Who To Stay in Touch With During Your Study Abroad Trip
1. Your Grandparents
Your friends and family will always care about you and want to know about your trip, but grandparents are the ones who will be thinking about you daily and want to know every single detail about your trip. Give them what they want and call or write to them with stories that you may not have gotten around to telling your friends or parents yet. They will love hearing from you and feel very loved that you are taking the time to not only remember them and think of them at such an exciting time of your life, but reach out and include them. They are living vicariously through you and want to hear about your school, your classes, your professors, your roommates, and all of the adventures you’re having. You friends might get sick of hearing how awesome of a time you’re having, but you can never tire a grandparent.
2. Your Study Abroad Advisor
Your home university likely has a study abroad coordinator that you’ve spent a considerable amount of time e-mailing and meeting with in the months prior to your study abroad trip. Check in with them every so often and let them know you’re doing ok and having a good time. They will be glad to hear from you and know that the students they send off to represent their school are alive and well. They will also update you with important information as your trip continues. Sending pictures of your travels is also a good idea too, and you may even end up on the school’s study abroad website, so smile, and check in with your advisor.
3. Friends from School
You will inevitably miss out on many seasonal traditions at school, and while you might be bummed out that you’re missing the homecoming football game or your school’s spring break, you can be sure that it is a much bigger bummer for everyone else who isn’t studying abroad. Keep in touch with your friends in college so that you can get a little dose of the goings on while you are away, and when you return, you won’t have to rekindle semester-lost friendships since you’ve been in contact.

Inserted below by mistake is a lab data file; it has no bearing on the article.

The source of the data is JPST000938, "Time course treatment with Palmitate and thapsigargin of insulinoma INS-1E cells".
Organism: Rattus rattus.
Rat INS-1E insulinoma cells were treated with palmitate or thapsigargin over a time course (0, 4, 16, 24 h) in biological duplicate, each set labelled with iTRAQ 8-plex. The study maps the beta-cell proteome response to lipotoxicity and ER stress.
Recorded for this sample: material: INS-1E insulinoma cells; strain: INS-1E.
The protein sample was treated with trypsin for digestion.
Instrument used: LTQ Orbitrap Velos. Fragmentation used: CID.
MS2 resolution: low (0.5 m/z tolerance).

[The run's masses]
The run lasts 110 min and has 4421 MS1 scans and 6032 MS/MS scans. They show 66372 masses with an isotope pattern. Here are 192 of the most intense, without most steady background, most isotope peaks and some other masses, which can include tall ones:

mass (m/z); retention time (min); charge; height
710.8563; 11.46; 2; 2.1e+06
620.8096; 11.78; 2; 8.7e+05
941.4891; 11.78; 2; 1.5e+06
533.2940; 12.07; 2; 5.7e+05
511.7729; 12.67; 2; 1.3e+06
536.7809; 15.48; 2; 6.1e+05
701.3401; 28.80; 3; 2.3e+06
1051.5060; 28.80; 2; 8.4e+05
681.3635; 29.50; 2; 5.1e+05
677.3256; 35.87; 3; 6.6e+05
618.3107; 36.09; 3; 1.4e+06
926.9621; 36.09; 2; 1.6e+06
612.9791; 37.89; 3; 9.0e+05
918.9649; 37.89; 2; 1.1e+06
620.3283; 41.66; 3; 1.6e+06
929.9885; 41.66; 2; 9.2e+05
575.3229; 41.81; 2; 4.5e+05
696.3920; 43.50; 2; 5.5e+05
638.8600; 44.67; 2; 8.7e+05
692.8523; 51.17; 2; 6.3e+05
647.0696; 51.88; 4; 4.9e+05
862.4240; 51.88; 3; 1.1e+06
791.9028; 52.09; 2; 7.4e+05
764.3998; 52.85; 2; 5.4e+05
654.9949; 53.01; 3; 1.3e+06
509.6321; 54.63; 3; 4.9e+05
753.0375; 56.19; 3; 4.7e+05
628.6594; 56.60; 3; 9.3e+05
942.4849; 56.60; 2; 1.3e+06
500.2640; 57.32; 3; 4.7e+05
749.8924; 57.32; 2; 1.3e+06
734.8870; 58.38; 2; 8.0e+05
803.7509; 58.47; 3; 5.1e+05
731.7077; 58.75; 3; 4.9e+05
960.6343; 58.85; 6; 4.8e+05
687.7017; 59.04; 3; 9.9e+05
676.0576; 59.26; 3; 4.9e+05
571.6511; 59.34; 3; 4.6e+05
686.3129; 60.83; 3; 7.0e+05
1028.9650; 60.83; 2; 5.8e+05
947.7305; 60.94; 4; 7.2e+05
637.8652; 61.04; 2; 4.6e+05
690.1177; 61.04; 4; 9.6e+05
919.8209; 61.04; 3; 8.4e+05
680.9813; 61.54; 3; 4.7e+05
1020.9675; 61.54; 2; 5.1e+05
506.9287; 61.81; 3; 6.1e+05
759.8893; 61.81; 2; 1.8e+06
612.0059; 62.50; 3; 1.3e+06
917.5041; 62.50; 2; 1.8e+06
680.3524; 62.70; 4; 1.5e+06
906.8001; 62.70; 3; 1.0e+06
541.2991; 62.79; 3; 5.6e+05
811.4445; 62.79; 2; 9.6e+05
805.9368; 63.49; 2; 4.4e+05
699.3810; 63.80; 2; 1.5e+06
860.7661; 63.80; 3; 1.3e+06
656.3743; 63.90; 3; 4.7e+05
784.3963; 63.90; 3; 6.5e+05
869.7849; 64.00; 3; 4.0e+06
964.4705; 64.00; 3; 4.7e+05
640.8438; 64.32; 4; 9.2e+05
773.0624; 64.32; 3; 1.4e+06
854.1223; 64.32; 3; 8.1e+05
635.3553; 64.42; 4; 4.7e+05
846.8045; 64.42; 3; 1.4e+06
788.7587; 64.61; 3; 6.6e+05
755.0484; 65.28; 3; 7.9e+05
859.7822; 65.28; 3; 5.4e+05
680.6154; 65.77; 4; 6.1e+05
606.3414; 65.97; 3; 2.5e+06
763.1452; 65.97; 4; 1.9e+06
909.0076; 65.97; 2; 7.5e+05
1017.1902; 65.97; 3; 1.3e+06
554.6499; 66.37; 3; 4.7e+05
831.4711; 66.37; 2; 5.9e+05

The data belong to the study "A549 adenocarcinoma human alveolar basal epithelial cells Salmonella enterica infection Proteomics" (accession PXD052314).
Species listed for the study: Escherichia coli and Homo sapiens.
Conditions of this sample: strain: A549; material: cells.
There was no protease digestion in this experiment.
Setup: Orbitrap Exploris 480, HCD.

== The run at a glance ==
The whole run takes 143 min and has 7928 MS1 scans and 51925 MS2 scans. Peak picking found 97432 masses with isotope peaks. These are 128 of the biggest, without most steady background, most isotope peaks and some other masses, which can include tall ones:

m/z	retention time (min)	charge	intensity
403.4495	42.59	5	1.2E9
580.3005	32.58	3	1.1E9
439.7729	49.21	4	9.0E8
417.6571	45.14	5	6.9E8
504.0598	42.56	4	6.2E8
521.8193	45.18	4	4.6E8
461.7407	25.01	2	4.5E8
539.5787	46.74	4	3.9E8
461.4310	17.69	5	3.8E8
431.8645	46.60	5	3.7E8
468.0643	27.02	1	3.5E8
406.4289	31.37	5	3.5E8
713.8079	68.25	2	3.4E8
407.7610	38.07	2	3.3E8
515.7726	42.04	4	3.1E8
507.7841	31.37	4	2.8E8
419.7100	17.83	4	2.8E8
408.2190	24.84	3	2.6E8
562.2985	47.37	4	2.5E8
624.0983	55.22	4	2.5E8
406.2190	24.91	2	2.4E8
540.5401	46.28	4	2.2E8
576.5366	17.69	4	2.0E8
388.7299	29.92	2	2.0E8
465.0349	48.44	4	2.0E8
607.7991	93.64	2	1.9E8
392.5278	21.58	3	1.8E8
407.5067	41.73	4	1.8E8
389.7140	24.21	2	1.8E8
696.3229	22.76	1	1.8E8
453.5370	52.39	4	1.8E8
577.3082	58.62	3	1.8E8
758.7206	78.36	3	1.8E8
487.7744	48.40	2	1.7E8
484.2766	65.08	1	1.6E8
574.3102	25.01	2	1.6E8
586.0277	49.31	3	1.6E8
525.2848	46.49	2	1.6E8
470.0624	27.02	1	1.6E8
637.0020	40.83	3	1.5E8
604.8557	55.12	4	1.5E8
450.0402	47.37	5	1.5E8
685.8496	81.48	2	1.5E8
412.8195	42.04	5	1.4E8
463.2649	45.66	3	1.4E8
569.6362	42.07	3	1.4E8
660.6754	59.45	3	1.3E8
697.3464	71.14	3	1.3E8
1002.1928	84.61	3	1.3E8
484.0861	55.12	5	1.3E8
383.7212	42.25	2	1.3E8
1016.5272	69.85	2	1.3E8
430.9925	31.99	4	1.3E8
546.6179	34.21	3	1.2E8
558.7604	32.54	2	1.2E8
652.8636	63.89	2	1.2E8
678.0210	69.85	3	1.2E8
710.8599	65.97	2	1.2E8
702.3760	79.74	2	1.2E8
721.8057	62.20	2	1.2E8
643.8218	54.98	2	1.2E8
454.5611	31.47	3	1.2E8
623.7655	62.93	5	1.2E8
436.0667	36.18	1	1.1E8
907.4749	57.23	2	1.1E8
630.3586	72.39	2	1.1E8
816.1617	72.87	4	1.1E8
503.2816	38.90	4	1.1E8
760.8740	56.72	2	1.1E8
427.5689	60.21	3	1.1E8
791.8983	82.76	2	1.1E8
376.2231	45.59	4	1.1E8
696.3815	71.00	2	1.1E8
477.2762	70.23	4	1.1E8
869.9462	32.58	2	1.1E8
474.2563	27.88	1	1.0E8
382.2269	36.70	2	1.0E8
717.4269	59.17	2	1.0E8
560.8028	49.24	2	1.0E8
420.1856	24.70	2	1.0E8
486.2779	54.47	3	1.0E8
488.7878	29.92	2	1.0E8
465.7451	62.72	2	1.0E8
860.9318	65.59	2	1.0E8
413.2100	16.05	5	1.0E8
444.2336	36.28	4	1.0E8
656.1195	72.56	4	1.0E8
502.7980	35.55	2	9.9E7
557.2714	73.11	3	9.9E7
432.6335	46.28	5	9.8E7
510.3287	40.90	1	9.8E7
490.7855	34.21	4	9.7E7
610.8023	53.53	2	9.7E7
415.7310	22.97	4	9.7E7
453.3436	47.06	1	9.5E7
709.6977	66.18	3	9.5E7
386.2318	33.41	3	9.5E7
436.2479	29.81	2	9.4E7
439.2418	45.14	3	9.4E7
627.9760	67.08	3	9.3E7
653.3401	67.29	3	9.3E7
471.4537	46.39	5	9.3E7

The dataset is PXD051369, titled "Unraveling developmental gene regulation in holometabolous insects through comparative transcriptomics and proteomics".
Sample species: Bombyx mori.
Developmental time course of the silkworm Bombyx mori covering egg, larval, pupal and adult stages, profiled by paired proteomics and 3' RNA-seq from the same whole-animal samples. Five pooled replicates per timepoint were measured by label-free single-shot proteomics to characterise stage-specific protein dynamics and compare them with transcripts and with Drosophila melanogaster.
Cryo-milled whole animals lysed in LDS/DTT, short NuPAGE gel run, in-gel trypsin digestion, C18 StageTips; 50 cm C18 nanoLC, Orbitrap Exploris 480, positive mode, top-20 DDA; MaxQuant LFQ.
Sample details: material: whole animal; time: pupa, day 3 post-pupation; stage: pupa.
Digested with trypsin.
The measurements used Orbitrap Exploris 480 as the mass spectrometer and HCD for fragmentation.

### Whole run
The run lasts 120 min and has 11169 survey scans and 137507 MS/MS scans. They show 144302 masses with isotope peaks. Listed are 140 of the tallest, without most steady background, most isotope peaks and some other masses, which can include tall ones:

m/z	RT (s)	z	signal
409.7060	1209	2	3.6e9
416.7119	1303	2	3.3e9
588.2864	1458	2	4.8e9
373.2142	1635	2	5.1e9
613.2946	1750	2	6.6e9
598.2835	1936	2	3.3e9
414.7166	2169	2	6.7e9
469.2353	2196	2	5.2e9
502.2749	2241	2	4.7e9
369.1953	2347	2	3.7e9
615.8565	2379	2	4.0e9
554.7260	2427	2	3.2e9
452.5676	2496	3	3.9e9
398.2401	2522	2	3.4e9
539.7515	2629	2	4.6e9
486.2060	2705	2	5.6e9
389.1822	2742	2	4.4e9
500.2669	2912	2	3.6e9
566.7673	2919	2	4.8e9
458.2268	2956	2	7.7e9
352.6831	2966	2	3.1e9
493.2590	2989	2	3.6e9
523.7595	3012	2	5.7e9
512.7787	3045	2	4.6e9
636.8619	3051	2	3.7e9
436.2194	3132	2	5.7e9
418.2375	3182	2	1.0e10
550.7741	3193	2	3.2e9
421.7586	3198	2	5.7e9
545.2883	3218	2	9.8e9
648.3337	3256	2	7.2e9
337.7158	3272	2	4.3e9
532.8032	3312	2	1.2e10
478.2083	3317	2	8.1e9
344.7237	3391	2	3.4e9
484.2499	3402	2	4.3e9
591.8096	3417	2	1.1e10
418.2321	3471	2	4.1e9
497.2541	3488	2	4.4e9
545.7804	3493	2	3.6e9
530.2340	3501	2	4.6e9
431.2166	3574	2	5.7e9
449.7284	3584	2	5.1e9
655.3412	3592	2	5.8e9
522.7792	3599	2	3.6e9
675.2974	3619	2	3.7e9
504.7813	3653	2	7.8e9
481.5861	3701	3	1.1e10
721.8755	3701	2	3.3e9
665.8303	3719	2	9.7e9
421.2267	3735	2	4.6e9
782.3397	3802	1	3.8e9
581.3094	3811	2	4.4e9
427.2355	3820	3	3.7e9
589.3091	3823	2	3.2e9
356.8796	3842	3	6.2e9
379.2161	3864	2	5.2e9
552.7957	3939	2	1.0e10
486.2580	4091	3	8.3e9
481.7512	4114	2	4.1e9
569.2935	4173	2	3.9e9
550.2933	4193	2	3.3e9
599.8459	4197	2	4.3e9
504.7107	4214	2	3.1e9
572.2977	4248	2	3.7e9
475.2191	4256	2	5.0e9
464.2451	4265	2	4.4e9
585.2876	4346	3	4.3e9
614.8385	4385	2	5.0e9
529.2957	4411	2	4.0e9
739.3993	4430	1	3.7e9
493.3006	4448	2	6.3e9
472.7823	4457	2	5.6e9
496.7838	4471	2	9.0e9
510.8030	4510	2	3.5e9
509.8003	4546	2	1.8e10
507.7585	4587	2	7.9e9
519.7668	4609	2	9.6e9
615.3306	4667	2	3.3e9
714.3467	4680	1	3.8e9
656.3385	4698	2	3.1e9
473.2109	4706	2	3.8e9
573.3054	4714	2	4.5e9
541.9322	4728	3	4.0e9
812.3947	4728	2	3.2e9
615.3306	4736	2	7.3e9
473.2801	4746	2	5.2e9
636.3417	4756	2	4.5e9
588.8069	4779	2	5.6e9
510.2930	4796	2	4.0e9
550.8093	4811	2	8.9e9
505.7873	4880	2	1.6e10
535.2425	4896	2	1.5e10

4. Your Financial Aid Officer
When you do a semester abroad, the financial aid office will be in communication with your school abroad, but you want to be sure that they are all on the same page. Make sure you don’t miss any payment deadlines or have any miscommunication with your financial aid coming through and covering everything you need while you're gone. You also want to be prepared and informed of important dates that might come up quickly upon your arrival home. Your study abroad coordinator can be a big help in getting all of this information organized and taken care of, but ultimately it is up to you to stay on top of things.
5. Your Parents and Siblings
Your parents likely helped you get where you are, either financially or with moral support- maybe both. They want to know you’re having a good time and that you’re doing well in school. If you have siblings, especially younger siblings, they are also probably living vicariously through you. Shoot them a message when something reminds you of them, or if you’re missing them and wishing they were there. Although they won’t admit it until they're 36, they will appreciate and feel privileged to be included in your trip. It will be hard to take regularly between the time change and busy schedules, but at least a quick “hi, I’m alive and miss you” message can go a long way.
Studying abroad will make you appreciate your friends and family and those that you spend tie with at home, and hopefully will make you more inclined to be a better communicator in general. Take this list of overlooked people and keep their e-mail addresses handy. The more informed and connected you are, the better your study abroad experience will be, so stay in touch and enjoy your adventure!